Differential SS2 susceptibility between a/J and C57BL/6

Relatively susceptible mice displayed clinical signs such as rough hair coat, unusual postures, swollen eyes and inability to stand after injection. Most of the susceptible mice died while a few of them recovered. In general, C57BL/6 mice showed stronger resistance compared with A/J mice (Fig. 1). When the inoculum doses for SS2 infection were 5 × 107 CFU/mL and 1 × 108 CFU/mL, A/J mice showed higher susceptibility to SS2 than C57BL/6 mice. These results also provided the suitable challenge dosage for our further studies, which was 1 × 108 CFU/mL; at this dose, SS2 successfully produced significant susceptibility differences between A/J and C57BL/6 mice. According to these results, there should be some specific differential gene expression between these two strains of mice related to the complex reactions arising from SS2 infection.

Fig. 1
figure 1

Survival curves of A/J and C57BL/6 mice after infection with S. suis serotype 2. a Mice were injected i.p. with 1 mL 5 × 107 CFU/mL SS2. b Mice were injected i.p. with 1 mL 5 × 108 CFU/mL. Mortality of each group was recorded daily for 15 days. A/J mice showed significantly higher susceptibility to SS2 compared with C57BL/6 mice. (P<0.05 with Log-rank Test)

Identification of SS2 resistant and susceptible mice from F2 progeny of a/J and C57BL/6

The F2 progeny of A/J and C57BL/6 were challenged with SS2 via intraperitoneal (i.p.) injection; mice that died within 3 days were defined as susceptible while those that lived more than 15 days were defined as resistant. Bacterial loads in brains of susceptible mice were determined to ensure that all mice died due to SS2 infection (Fig. 2a). Three days are too short for the these mice to generate detectible antibody titer, so we did not show their antibody titer data. Meanwhile, the antibody titers of resistant mice were determined through indirect ELISA to ensure that all surviving mice were successfully challenged with SS2 (Fig. 2b). Otherwise, the bacterial load in brain of these mice were counted, no SS2 was detected. Thirty-four resistant mice (18 female and 16 male) and 45 susceptible mice (22 females and 23 males) were identified and used for further GWAS based on SNP chips.

Fig. 2
figure 2

Bacterial loads and antibody titers of F2 progeny mice. a SS2 can be isolated from brains of all susceptible F2 mice. Bacterial loads are calculated as CFU from 0.05 g brain tissue. b ELISA results show that all sera of SS2 resistant F2 mice are SS2 antibody positive. Negative control sera were isolated from uninfected F2 mice. ELISA results were read at an optical density (OD) 450 nm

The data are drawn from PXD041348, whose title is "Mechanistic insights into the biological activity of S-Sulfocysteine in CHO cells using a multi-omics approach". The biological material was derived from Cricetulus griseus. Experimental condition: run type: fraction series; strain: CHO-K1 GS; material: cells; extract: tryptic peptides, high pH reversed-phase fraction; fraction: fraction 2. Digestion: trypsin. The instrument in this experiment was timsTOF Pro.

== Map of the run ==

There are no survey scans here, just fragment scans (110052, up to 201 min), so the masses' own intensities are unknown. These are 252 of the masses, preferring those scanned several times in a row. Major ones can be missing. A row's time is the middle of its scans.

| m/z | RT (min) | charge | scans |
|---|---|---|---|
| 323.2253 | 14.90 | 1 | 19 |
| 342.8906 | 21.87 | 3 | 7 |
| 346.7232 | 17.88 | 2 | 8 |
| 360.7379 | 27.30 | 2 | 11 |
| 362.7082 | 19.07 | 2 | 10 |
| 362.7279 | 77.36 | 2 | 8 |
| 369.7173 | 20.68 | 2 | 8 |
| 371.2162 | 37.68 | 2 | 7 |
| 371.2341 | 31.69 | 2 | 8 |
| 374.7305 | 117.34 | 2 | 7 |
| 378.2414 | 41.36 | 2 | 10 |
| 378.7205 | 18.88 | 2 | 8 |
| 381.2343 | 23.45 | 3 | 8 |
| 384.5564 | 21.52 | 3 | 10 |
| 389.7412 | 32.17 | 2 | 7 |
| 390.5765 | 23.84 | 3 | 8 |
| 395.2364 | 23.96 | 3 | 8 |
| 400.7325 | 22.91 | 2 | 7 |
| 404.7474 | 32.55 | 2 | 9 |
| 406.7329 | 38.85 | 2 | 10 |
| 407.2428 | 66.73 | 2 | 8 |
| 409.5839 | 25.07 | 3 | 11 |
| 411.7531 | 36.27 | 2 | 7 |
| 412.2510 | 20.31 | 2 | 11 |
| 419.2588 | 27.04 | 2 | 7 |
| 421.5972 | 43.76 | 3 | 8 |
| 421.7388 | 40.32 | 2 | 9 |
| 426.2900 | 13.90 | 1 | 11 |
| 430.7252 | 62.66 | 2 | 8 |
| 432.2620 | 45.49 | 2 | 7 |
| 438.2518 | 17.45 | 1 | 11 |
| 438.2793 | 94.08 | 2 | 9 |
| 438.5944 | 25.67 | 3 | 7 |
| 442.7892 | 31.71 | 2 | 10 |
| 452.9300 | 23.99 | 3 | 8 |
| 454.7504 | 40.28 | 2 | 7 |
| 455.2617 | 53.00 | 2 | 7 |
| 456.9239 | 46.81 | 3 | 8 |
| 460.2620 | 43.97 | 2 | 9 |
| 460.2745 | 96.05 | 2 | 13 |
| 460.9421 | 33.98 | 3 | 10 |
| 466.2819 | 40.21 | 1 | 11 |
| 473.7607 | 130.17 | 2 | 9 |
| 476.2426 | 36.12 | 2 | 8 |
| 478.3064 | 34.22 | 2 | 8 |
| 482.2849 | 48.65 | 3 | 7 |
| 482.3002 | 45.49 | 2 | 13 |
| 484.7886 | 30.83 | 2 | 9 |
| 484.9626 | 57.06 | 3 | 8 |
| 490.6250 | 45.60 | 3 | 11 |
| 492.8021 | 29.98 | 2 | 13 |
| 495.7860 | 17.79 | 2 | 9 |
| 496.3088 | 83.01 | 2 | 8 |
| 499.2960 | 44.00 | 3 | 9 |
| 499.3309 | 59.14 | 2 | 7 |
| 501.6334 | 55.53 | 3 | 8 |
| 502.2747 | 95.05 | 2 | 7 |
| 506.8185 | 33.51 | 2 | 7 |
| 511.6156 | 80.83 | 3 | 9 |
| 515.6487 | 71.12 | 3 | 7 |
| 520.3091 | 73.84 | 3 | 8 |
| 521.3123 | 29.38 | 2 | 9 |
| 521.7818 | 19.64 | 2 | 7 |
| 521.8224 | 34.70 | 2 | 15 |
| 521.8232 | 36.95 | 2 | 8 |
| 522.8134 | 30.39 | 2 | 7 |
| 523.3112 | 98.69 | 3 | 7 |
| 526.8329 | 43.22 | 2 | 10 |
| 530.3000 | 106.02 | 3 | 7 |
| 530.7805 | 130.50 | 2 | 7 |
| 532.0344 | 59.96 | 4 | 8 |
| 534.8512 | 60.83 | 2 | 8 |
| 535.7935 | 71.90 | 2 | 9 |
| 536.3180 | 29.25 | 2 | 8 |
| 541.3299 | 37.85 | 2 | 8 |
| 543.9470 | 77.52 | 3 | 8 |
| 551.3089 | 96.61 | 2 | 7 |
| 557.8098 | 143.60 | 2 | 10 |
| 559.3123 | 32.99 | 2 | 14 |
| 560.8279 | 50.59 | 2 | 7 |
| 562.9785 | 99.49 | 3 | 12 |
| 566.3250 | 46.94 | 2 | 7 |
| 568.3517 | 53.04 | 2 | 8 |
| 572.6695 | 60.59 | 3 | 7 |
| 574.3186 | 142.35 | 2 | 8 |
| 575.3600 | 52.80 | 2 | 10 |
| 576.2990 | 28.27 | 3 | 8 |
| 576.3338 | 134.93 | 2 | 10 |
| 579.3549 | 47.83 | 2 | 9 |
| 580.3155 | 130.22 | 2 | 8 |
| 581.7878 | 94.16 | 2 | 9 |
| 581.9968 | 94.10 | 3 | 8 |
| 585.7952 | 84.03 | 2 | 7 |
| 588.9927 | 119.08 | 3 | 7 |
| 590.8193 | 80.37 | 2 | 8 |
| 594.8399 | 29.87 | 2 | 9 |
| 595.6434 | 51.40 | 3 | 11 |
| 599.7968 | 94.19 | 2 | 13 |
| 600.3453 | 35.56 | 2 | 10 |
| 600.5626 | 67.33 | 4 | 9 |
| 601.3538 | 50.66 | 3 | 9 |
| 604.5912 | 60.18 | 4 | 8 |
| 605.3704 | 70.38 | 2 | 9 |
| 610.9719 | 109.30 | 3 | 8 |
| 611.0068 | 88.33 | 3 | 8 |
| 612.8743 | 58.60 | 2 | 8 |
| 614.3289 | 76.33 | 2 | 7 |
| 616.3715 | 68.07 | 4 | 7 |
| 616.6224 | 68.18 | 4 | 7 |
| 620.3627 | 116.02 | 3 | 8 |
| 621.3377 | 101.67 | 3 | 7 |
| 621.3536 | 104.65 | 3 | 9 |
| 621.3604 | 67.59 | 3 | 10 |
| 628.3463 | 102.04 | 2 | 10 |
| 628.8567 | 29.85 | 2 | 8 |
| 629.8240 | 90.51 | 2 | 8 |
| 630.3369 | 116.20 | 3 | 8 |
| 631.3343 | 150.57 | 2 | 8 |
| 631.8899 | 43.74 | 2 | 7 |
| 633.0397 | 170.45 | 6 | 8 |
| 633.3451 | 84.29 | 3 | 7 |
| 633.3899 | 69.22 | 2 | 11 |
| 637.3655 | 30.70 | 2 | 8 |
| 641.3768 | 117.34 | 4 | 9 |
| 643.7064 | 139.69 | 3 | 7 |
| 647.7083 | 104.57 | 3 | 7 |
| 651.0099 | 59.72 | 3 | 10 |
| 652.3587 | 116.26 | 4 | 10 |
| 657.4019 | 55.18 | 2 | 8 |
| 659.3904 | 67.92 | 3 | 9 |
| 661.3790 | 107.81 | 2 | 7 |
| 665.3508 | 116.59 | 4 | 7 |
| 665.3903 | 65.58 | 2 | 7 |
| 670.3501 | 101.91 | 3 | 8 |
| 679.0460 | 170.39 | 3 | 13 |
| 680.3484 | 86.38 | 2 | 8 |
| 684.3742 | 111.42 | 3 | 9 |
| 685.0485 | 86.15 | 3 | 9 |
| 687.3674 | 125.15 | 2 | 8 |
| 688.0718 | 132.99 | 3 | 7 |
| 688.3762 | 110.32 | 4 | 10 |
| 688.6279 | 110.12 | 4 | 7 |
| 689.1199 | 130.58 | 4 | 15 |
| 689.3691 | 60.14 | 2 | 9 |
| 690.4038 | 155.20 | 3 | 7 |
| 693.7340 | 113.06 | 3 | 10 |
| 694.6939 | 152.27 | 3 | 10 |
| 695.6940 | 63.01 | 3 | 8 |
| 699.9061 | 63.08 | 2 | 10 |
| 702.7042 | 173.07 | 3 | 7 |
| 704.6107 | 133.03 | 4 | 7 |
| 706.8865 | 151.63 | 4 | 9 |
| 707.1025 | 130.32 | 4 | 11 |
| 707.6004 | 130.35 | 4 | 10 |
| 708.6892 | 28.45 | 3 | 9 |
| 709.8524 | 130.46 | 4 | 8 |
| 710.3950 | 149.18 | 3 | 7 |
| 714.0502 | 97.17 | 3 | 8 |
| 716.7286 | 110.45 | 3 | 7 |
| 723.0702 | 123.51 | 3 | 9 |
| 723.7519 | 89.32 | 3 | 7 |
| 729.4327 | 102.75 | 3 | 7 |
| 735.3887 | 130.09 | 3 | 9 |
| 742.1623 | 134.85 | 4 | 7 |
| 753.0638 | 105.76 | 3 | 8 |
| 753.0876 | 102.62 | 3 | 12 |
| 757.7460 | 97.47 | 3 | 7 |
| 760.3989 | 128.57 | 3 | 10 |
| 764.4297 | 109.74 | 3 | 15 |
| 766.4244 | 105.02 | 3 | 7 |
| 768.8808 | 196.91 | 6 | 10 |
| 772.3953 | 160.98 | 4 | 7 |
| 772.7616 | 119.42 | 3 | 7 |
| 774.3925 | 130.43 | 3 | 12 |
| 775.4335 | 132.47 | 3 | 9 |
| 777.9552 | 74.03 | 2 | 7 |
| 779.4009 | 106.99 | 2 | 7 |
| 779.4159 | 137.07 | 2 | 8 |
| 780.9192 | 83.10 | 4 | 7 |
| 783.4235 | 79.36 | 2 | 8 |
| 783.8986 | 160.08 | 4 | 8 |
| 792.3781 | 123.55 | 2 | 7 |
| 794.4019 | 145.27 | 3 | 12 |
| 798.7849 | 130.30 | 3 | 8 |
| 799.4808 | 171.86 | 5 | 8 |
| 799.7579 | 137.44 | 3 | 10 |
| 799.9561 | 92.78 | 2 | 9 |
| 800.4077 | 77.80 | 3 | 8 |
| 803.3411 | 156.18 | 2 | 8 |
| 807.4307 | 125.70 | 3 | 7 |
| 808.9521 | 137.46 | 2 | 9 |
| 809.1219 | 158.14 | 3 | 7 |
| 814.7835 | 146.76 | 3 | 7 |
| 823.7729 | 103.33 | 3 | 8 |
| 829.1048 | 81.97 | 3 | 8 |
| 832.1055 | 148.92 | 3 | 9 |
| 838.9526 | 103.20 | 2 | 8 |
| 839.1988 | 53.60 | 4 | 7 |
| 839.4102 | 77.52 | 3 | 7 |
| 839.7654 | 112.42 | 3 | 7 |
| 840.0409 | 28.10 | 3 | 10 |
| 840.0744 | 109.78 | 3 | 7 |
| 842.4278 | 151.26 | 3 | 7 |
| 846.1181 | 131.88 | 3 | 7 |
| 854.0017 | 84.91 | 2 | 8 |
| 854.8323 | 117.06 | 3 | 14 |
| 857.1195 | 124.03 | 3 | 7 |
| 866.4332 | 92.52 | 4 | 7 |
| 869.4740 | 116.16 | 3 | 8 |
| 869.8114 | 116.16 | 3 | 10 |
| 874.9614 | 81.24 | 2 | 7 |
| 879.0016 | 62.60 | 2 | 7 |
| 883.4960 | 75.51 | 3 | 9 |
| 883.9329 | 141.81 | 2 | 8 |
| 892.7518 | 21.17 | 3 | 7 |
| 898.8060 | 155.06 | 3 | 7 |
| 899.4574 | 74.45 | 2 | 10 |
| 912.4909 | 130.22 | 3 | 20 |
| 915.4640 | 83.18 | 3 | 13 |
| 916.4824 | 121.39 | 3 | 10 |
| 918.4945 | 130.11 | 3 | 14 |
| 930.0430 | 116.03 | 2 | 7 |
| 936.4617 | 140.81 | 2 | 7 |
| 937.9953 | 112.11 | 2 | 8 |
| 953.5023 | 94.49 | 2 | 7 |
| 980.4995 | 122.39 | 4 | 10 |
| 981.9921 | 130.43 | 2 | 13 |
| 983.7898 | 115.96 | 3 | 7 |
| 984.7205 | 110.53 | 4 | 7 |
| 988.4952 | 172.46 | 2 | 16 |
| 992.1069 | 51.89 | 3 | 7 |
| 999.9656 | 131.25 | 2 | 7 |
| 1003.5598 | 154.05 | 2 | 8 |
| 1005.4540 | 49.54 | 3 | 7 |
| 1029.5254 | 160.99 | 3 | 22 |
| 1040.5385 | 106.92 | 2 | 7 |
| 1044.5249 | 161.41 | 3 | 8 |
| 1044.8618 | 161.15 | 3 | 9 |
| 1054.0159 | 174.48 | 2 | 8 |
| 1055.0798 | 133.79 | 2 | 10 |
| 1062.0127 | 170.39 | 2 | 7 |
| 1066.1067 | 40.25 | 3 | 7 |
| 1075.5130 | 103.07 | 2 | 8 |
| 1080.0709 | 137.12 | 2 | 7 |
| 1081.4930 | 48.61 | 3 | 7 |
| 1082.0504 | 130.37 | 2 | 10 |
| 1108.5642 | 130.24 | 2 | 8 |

GWAS of SS2 resistance genes on chromosomes of F2 progeny through significant SNPs

Thirty-four resistant F2 mice and 45 susceptive F2 progeny mice were included in this study. Genomic DNA samples were extracted from livers and passed quality control. According to the population structure (Additional file 1: Figure S3), the genetic backgrounds of F2 mice were consistent; this showed that the comparison between resistant samples and susceptible samples was feasible. In Q-Q plot (Additional file 1: Figure S4), real values were in accordance with predicted values; thus, the results scanned from SNP genotyping chips were reliable. We applied quality control measures to remove invalid SNP sites with call rates of less than 95% or minor allele frequencies (MAFs) values of zero. Finally, 150,239 SNPs were qualified for association analysis. According to the Bonferroni correction method, the corrected P-value as threshold for significant SNPs was expected to be 10–2.5. SNPs with P-values lower than 10–2.5 may be associated with resistance to SS2, which is shown in the Manhattan plot (Fig. 3). SNPs in some of the mouse chromosomes were identified as associated with SS2 resistance (Table 1). Significantly gathered association signals are present on the qB and qC1.1 cytobands of chromosome 2; in addition, SNPs on the qF2, qF1 and qA1.1 cytobands of chromosome 12 are also significant compared to those on other chromosomes (Additional file 2: Table S1); although these are likely linked to SS2 resistance genes of F2 mice, further research will be required for confirmation.

Fig. 3
figure 3

Manhattan plot of F2 susceptible and F2 resistant samples. Significant association signals were observed on the qB, qC1.1 cytobands of chromosome 2. Compared to other chromosomes, SNPs on qA1, qE3 cytobands of chromosome 7 and qF2 cytobands of chromosome 12 are also significant. Thus, these SNPs may be related to mouse SS2 susceptibility

Table 1 Distribution of SNPs in mouse chromosomes

Different expression genes between C57BL/6 and a/J following infection with SS2